With the growing demand for greener, environmentally-efficient towns and cities and the infrastructure on which they are designed and built, researchers are joining forces to find ways to make life easier for planners and policy makers. Key ingredients in any infrastructure planning decision are the availability of relevant, current data and the computational capability to store and analyse it.
DAFNI, Sheffield Urban Flows Observatory and Newcastle Urban Observatory successfully collaborated on a three-day Computing Hackathon in February 2020, taking data from Sheffield and Newcastle Urban Observatories and looking at how DAFNI could enable these and other cities to better plan and use infrastructure for a healthier and happier community and environment.
A network of six urban observatories was set up by the UK Collaboratorium for Research in infrastructure & Cities (UKCRIC), based in Sheffield, Newcastle, Bristol, Manchester, Leeds and Cranfield. They track elements such as air temperature, particulate materials, noise, CO2 levels and traffic flows.
Group photo: Marion and the five DAFNI software developers on a visit to Sheffield, with members of the Sheffield and Newcastle University Urban Observatories. In the front row are Marion (far right), Bethan and Tom (far left). James is behind Marion and in the back row are Noel (third from left) and Dhiwagaran (fourth from left).
During the February Hackathon, software engineers from DAFNI worked with researchers from Newcastle and EPSRC-funded Sheffield to brainstorm and develop proposals and strategies to create processes to:
- Better download the latest Observatory data using automated processes via APIs (Application Programming Interface)
- Improve data quality by more easily identifying erroneous data values produced by the sensors
- Develop interactive spatial visualisations of the data.
Professor Daniel Coca, Director of the Sheffield Urban Flows Observatory and Head of Department of Automatic Control and Systems Engineering at Sheffield University, said “This interaction with DAFNI has created further opportunities to merge with other observatories and has really prompted us to think about data quality and consistency, ensuring that a common approach can be provided for researchers who wish to link their models with all urban observatory data.”
DAFNI allows urban observatories to have all their data stored securely in one centralised space, in a format that’s consistent between them, ensuring the quality of the data before it’s used in modelling, and enabling an easy way for the data from two or more different urban observatories to be compared and analysed through modelling or visualisation.
They can also use the data library to access information to track changes over time and ultimately to access real-time data. The information is being collated through a multitude of sensors; 600 located in Sheffield city centre and 200 sensors in Newcastle.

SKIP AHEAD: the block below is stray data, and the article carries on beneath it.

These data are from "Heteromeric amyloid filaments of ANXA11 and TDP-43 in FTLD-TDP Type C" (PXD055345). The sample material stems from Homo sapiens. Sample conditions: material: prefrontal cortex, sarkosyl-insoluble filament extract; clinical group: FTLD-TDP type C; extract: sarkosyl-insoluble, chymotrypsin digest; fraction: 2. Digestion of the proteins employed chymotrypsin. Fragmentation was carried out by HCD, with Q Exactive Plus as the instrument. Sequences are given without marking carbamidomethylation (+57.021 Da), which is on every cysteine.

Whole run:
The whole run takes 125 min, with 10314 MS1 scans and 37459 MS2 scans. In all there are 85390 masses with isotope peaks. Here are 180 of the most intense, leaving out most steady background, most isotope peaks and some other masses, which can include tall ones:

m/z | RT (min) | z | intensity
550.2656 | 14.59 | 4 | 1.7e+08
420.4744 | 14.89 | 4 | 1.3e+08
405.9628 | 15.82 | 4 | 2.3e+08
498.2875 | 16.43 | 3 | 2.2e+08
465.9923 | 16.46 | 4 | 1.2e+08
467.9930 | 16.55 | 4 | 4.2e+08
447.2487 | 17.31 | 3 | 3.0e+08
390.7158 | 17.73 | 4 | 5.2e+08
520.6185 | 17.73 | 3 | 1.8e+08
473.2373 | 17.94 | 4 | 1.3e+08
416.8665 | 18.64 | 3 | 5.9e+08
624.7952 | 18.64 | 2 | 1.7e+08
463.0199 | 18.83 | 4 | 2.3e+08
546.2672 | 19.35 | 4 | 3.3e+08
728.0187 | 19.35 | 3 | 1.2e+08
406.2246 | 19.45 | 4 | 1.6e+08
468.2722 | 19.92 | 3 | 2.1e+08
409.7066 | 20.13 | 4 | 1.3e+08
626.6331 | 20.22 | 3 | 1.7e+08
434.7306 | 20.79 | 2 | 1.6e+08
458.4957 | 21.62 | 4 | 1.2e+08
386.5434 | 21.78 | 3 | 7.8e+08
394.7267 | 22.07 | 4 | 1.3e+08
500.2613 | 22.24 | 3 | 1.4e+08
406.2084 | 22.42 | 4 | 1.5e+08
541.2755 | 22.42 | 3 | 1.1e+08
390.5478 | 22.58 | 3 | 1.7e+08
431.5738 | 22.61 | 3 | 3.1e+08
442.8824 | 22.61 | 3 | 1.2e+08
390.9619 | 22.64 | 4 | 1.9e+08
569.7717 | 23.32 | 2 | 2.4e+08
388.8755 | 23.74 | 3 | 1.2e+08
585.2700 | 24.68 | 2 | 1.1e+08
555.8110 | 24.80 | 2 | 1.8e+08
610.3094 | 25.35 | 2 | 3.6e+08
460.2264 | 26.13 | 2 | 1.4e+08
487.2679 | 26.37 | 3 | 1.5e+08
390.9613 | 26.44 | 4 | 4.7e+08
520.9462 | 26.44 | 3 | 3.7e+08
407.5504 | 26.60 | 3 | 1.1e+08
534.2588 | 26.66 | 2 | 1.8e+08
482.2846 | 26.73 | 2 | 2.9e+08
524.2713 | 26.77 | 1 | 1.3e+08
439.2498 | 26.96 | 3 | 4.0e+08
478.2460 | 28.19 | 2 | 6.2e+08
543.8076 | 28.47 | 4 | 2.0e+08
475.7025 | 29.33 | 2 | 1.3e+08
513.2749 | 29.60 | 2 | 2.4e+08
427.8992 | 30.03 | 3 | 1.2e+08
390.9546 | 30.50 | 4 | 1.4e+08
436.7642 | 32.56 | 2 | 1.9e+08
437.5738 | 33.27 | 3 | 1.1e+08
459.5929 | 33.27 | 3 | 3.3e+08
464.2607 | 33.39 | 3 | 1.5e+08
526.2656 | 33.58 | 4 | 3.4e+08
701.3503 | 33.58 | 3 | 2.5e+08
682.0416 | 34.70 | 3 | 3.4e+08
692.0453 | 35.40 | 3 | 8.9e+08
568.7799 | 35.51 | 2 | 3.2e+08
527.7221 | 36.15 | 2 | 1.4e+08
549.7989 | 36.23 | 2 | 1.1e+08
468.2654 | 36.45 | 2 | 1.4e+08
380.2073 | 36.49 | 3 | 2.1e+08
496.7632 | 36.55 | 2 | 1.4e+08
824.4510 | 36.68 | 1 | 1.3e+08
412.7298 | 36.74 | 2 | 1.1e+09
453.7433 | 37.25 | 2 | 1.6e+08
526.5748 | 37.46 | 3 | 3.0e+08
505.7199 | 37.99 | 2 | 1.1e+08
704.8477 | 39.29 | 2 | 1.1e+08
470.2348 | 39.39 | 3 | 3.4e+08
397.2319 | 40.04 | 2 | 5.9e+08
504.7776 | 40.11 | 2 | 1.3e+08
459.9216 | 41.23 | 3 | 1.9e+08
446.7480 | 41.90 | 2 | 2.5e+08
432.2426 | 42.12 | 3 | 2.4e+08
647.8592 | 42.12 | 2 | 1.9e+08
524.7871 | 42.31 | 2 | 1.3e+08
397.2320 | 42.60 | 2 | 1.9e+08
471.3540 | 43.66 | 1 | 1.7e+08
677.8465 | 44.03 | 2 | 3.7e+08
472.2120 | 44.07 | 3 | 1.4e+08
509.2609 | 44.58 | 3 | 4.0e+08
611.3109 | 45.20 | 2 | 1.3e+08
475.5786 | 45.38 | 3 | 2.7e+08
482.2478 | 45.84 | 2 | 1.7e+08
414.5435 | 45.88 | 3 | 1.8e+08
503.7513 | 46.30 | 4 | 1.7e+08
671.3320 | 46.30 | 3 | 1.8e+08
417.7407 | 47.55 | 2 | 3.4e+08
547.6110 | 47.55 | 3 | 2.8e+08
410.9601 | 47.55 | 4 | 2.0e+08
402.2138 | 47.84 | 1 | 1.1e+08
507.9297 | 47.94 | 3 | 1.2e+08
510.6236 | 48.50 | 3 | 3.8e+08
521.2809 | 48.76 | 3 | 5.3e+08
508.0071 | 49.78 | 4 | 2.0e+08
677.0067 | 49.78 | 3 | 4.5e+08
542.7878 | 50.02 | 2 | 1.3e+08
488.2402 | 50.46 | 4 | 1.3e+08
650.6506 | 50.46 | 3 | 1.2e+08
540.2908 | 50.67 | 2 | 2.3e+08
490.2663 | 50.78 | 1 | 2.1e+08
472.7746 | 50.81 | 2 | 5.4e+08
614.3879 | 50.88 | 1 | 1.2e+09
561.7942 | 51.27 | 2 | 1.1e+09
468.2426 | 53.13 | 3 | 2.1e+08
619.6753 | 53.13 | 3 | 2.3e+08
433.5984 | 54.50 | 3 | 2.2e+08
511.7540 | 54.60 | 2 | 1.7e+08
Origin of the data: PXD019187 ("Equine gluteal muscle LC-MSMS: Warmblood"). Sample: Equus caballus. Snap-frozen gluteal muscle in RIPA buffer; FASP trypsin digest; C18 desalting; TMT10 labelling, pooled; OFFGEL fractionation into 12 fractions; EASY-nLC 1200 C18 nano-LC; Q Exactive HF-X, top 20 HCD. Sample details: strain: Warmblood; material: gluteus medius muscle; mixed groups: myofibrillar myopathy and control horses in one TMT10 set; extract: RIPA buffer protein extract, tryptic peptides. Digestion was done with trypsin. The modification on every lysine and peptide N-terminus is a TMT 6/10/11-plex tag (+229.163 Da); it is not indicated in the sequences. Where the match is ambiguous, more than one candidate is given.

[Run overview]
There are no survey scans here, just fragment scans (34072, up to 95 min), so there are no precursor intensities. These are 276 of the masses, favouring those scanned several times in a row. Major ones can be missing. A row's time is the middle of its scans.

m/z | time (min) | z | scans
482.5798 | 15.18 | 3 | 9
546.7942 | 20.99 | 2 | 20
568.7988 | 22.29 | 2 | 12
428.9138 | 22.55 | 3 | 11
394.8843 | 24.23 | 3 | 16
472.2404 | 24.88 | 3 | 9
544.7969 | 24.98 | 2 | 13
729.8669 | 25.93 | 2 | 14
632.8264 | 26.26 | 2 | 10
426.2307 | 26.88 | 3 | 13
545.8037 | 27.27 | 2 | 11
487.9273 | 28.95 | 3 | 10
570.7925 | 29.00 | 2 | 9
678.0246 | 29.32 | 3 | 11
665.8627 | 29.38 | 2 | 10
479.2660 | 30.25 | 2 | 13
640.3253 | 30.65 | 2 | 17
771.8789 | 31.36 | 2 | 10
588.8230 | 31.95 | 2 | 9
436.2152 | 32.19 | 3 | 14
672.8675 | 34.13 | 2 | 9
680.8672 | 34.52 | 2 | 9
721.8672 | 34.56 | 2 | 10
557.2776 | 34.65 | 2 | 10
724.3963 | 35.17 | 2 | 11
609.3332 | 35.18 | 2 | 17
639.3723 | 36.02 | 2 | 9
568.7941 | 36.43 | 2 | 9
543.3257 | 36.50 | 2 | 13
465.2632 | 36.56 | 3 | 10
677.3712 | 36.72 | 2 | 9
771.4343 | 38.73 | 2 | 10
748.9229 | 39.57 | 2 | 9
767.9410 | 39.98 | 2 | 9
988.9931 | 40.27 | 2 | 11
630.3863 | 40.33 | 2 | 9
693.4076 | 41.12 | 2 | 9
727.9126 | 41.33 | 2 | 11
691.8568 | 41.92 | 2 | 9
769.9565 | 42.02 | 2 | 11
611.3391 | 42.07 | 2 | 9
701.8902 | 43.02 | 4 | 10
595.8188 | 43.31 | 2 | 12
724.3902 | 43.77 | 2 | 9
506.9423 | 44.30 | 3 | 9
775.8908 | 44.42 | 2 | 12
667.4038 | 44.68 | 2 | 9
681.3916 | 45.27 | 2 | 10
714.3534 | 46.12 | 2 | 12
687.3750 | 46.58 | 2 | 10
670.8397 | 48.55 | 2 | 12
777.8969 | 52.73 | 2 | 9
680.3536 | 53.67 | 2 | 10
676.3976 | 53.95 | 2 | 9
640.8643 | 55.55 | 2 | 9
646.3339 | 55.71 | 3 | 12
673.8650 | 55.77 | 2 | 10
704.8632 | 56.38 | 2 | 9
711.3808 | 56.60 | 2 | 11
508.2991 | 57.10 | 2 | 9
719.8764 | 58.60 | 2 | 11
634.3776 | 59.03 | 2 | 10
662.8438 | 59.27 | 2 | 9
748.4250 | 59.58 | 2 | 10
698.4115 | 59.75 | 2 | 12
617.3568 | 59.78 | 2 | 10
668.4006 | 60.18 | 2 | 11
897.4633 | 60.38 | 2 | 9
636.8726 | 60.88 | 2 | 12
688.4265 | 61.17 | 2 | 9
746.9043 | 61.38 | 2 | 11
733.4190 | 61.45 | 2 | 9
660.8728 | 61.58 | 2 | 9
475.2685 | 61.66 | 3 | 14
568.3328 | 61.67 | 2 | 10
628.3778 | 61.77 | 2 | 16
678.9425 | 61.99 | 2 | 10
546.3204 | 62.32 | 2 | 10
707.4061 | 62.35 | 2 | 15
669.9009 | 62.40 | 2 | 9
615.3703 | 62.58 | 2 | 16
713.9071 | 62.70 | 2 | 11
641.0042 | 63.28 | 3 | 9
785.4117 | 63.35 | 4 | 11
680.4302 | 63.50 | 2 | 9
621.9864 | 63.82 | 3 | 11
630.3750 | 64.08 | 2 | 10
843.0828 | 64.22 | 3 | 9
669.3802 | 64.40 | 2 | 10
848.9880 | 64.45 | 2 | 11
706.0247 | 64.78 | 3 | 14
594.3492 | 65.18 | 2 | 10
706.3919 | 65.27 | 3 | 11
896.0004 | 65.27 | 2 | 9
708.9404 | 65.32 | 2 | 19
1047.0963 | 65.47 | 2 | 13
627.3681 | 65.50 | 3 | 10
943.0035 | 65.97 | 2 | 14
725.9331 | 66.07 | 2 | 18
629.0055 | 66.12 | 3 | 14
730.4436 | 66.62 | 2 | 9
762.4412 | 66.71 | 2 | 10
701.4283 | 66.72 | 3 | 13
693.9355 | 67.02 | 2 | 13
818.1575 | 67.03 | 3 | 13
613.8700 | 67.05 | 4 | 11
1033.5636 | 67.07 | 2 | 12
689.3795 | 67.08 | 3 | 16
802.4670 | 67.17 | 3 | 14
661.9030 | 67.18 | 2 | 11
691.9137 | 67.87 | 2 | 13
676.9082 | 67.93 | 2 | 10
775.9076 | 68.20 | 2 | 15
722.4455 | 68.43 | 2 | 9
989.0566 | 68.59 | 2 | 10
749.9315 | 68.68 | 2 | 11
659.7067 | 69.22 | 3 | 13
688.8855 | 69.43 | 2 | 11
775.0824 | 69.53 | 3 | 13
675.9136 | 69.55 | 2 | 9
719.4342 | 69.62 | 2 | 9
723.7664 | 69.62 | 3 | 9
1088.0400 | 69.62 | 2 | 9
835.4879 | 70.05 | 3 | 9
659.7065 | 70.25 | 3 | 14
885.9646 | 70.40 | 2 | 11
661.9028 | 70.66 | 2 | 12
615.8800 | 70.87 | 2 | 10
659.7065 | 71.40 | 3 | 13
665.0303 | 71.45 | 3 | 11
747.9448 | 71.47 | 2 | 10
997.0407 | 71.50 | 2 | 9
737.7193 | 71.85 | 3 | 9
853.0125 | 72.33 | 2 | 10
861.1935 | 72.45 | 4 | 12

Steve Jubb, Chief Technical Officer at the Sheffield Urban Flows Observatory, comments, “This has given us a new perspective on how this data could link centrally on DAFNI and helped us to understand some of the challenges when trying to bring two disparate organisations together with varying approaches to data collection.”
Tom Gowland, DAFNI Research Software Engineer, was instrumental in organising the Hackathon with Dr Patricio Ortiz, Research Software Engineer at the Sheffield Urban Flows Observatory, and comments, “The Hackathon was the ideal opportunity to showcase DAFNI, enable researchers from Sheffield and Newcastle to try the platform for themselves and to collaboratively develop new features and enhancements which will allow them to take the Urban Observatories research to a new level.”
This event follows a week-long Hackathon held at Newcastle University in 2019 which explored user requirements, types of data needed, real-time data upload, formats and origins of the data.
In April, DAFNI is running a hackathon with Cranfield Urban Observatory, with the aim of further exploring how this ‘more rural’ urban observatory can use DAFNI to more closely explore areas such as autonomous vehicle and aircraft data.
Version 1.0 of the DAFNI platform is already available to researchers who can upload their own datasets, access the library of current datasets, and DAFNI’s current models.
In March 2020 the platform will be further enhanced, as part of a regular programme of rollouts, allowing researchers to upload their own models and either use their own user interface or DAFNI’s user interface to interrogate, analyse and visualise the data.
If you would like to collaborate with DAFNI or to request access to the platform, contact Marion Samler, DAFNI’s Partnership Manager, on email@example.com or 01235 567217.